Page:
From their humble, early beginnings trading as Sharp Young Men, way back in 1979, through to their last studio album in 1997 and eventual break-up in 1998, Faith No More was a rabid tour de force of a band; undeniably clever performers and songwriters they remained as unpredictable as they were addictive. Their fan base grew to the point that when they re-emerged as a live act in 2009, people flooded to every festival outing to see them as a priority. The success of their own shows only spurred them on to produce this very album, their first for 18 years. So, have they messed around with their winning formula, and if so by how much?
Well, there's certainly an element of their more exploratory later albums in here, but there's also a taste of something completely new to the band - the subversive, experimental edge that has followed frontman Mike Patton's solo career around. The content feels unusually spacious with short whip-cracks of sound. It's an album unsure of itself, yet one with a wild-eyed lunatic forever ducking into and out of the shadows. It feels dark, unkempt, anguished and unruly. This is music built for the stage - hell, it's so choreographed the tracks could form scenes of a play.
Just the sound of Sol Invictus will singe the ears and sting the eyes. It's inevitably the fact that there is a step-up in production values since their last studio foray, but this has an almost maddening degree of layering and an overwhelming dynamic range. What has changed most of all here is the weakening of the band's guitar rock bias; it is a recording marked out by a chilly, piercing tone rather than one with their usually warm underscore. Roddy Bottom's keyboards emerge as the staging platform from which Patton can launch his adaptive combination of croon, spoken word and psychotic invective, and Billy Gould's bass has shifted from driving the beast to merely steering it.
From behind a progression, one strikingly reminiscent of The Stone Roses with an added military drum-roll and a soft piano, Patton's half-whispered, half-rapped verses of the short title-track are pre-cursors to the real deal when monsters like "Superhero" and "Motherfucker" finally hit. The former snarls with menace as it plays a game of catch-and-release with the huge hook of the chorus - an enigmatic piano cascade and the lyric "Leader of men, get back in your cage". The latter is another familial, measured, half-spoken rap. Determined and fluorescing this was always going to be their party-piece - too subversive to be mainstream, too catchy to be anything other than the album's first tease. Even "Sunny Side Up" proves they aren't messing when it comes to driving home the hooks, while always bouncing ideas off the backbone of the track. Here, they conjure up a passage of funk guitar, burbling backing vocals, and transient classic piano. The boys appear to be diving in to their task with their confidence high and their imaginations bubbling nicely.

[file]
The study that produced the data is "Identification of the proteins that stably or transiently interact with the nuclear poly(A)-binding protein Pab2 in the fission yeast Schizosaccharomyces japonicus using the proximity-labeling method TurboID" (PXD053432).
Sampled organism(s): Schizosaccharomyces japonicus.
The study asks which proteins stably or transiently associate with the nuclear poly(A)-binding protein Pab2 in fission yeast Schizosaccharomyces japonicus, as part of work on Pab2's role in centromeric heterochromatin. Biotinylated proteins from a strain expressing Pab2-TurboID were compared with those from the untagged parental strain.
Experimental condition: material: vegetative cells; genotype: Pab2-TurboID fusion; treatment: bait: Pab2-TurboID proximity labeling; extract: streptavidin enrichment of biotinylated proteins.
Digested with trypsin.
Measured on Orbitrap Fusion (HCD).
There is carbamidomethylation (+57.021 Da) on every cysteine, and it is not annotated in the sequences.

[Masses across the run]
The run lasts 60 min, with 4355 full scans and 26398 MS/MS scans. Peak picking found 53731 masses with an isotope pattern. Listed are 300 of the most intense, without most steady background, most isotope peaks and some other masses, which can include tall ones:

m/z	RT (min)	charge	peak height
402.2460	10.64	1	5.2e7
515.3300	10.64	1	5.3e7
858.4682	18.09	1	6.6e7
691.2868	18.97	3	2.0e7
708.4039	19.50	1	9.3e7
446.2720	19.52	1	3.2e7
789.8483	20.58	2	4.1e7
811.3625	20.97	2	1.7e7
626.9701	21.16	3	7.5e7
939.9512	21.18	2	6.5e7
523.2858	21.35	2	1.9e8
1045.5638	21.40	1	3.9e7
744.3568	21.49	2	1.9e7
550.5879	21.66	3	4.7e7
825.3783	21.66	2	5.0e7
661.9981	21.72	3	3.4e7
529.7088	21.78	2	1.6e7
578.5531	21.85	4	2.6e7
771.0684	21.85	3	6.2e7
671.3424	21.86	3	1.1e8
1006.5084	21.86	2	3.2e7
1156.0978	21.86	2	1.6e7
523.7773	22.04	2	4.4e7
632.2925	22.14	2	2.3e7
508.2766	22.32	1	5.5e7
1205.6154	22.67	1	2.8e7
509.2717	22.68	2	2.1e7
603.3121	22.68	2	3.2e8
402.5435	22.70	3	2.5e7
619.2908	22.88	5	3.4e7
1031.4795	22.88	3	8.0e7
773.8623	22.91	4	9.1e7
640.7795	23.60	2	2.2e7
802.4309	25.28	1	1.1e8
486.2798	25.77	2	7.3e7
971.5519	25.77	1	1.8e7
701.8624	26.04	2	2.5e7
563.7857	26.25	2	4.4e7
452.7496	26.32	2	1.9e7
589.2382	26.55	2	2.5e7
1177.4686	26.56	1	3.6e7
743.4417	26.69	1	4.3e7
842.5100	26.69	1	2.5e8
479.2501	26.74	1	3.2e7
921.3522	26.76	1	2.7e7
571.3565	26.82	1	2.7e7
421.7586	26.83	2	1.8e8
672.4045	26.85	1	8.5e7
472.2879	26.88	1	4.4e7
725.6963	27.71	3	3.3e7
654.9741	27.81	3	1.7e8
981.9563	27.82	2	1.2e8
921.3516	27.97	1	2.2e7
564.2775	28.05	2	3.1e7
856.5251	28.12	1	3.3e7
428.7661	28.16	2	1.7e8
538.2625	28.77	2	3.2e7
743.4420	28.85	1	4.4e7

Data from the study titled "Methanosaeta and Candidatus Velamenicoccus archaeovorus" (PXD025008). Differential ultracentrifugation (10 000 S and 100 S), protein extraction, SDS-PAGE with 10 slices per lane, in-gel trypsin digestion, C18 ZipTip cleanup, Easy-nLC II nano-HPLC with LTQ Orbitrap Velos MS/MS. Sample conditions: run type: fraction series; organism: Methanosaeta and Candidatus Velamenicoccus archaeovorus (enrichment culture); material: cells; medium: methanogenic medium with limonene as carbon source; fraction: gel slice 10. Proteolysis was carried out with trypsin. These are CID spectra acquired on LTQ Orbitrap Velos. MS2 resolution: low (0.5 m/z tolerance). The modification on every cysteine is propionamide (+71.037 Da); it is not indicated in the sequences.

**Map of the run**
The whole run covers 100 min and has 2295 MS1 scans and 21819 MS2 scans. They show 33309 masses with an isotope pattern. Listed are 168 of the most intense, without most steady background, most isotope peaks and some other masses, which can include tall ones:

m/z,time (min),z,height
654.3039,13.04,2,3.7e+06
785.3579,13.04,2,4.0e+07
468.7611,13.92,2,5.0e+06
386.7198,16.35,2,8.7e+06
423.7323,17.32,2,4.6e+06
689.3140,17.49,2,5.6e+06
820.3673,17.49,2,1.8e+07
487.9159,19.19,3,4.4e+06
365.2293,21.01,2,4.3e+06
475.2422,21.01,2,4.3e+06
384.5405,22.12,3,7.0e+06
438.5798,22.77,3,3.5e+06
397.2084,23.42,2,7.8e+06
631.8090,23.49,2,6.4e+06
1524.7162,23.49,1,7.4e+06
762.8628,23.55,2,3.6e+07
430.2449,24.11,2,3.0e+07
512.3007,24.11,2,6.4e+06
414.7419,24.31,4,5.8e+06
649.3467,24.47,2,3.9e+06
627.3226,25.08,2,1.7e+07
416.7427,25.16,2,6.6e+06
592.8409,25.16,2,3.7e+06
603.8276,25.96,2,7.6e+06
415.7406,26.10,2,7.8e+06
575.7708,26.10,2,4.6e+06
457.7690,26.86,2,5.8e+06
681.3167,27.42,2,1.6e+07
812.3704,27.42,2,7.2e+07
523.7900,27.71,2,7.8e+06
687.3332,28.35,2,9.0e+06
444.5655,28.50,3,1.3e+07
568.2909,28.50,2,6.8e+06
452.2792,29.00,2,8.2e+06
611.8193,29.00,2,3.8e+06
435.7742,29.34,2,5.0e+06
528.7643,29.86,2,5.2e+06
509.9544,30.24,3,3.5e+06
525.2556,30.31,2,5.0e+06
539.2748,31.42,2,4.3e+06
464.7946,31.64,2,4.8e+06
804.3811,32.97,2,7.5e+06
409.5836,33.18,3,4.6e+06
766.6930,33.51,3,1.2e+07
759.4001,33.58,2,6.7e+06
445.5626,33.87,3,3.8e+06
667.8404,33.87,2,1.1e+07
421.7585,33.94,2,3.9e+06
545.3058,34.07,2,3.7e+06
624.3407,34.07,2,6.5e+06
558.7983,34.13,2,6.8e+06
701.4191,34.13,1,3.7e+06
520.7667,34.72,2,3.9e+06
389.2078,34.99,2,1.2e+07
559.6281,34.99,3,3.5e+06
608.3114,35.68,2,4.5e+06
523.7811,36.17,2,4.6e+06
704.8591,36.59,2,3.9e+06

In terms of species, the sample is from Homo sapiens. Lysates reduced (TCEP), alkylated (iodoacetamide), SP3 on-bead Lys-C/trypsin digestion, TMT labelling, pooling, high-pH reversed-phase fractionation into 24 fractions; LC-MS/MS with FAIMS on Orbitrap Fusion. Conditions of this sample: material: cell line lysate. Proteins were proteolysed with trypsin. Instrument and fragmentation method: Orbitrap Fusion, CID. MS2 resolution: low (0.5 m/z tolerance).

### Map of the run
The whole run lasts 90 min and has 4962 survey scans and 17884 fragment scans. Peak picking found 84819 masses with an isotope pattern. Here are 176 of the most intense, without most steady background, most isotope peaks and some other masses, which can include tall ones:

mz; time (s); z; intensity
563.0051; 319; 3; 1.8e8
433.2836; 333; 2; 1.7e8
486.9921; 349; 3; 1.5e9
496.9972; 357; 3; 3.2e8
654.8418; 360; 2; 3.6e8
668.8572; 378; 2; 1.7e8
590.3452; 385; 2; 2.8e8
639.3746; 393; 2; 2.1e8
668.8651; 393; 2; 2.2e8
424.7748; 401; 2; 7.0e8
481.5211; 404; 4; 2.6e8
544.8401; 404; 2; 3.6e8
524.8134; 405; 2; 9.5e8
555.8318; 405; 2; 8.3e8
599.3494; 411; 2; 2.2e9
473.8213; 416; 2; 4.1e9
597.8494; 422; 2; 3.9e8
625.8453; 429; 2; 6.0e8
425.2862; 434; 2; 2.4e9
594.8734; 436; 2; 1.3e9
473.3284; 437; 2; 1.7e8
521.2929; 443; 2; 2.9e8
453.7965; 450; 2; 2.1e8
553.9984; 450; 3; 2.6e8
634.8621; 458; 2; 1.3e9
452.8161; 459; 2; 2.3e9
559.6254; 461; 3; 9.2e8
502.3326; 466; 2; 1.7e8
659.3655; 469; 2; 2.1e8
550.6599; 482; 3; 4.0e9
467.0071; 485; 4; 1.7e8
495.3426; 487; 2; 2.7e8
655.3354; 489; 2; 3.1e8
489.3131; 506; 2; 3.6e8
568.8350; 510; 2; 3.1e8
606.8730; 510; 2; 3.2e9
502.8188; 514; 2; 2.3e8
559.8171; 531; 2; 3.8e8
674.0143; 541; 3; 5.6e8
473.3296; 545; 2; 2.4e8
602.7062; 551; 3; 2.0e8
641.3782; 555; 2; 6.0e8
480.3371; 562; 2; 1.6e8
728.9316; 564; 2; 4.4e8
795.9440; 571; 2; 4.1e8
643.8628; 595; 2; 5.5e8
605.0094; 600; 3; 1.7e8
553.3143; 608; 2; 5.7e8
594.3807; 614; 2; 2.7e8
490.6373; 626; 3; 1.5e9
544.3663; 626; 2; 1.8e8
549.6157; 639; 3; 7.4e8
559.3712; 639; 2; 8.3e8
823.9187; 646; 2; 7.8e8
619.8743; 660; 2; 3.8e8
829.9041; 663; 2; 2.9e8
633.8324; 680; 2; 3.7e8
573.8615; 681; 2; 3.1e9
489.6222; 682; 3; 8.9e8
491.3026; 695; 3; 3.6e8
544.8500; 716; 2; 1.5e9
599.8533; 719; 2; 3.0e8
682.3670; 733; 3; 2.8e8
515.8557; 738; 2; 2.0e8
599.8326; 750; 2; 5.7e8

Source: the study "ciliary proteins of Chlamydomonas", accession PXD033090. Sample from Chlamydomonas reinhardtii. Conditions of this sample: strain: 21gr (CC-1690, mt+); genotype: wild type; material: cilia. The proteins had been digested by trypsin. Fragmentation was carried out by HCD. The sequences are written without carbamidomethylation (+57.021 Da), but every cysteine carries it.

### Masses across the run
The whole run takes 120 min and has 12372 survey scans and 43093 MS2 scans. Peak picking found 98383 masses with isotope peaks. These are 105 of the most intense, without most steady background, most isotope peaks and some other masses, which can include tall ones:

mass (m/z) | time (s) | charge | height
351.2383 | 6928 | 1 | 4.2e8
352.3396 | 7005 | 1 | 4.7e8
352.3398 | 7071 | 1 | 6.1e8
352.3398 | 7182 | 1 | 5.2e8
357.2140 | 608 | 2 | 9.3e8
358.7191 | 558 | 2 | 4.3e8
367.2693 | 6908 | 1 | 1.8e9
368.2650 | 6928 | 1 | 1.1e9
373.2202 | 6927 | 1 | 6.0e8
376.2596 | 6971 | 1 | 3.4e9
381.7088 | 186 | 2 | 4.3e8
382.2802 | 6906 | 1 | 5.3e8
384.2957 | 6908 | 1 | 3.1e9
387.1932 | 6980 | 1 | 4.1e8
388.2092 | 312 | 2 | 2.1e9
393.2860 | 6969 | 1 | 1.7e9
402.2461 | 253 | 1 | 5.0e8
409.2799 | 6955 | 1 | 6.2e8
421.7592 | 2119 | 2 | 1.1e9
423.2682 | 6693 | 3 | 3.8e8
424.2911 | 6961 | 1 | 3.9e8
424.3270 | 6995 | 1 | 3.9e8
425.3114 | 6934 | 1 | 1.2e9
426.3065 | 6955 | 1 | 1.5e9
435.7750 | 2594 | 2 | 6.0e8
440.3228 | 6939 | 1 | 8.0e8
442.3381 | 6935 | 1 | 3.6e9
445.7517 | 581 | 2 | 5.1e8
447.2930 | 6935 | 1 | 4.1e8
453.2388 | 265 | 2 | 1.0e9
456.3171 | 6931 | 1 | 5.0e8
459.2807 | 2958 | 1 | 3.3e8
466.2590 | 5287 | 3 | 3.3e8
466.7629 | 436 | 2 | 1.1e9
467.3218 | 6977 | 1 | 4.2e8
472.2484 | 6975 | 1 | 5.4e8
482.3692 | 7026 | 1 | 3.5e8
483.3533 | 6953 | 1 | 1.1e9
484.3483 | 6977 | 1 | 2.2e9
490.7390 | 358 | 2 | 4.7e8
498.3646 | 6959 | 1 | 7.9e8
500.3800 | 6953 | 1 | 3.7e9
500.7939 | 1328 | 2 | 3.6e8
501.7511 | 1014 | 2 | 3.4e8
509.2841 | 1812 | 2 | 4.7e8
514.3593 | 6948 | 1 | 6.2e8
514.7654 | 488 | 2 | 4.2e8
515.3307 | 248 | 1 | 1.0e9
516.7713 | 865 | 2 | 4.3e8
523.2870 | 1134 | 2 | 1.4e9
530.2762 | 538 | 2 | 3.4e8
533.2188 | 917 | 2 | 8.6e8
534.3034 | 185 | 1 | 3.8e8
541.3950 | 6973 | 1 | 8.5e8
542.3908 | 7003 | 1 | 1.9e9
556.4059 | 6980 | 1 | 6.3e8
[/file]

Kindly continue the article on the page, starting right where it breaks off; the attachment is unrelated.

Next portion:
They also seem just as comfortable connecting with their past as they are keen to experiment with new sounds. One track in particular, "Separation Anxiety", appears to step firmly into the footprint of their 1992 "Land Of Sunshine" hit and that jagged rumbling underscore overlaid by rapid, lyrical bursts. Yet, it also explodes from it into sections of maniacal raving with Patton employing a vocal element not a million miles from that of Deftones/Palms' Chino Moreno's.
Ultimately though, there's more here that will shock than will appease. You'll notice that, seeping up between the cracks in the pavement, we also get a variety of atmospheric effects which daub the album with strong, stylized strokes. For example, "Cone Of Shame" is the biggest step into the warped mind of Patton's recent body of extreme music and is heavily-embedded with minor keys. Then, "Rise Of The Fall" plays with depth of field; layered deep and recorded both in your face and way at the back of the room. Bursting with a folky shtick it employs arcane instrumentation - possibly, castanets and accordion with what sounds like a dampened or plastic-stringed guitar. There's also "Matador" to engage with, which pulls through elements akin to the dark work of Steven Wilson.
As a final statement, "From The Dead" is awash with colour, yet feels detached from the rest of the album. It really is an easy-listening bolt-on bonus without direction or purpose. With that in mind, it seems obvious that, as expectation has raged out of control for this album, Sol Invictus was always going to disappoint on some level. No, it isn't the masterpiece so many dreamed it would be but, then again, it does what Bill Gould promised it would - it "kicks things up a notch". Of course, if Patton manages to mimic this degree of mania in a live setting, then all will be forgiven. The jury remains out on whether they can rediscover their mojo, but if they are to do it by warping perceptions then they're making all the right noises; just perhaps not in what many will perceive to be the right order.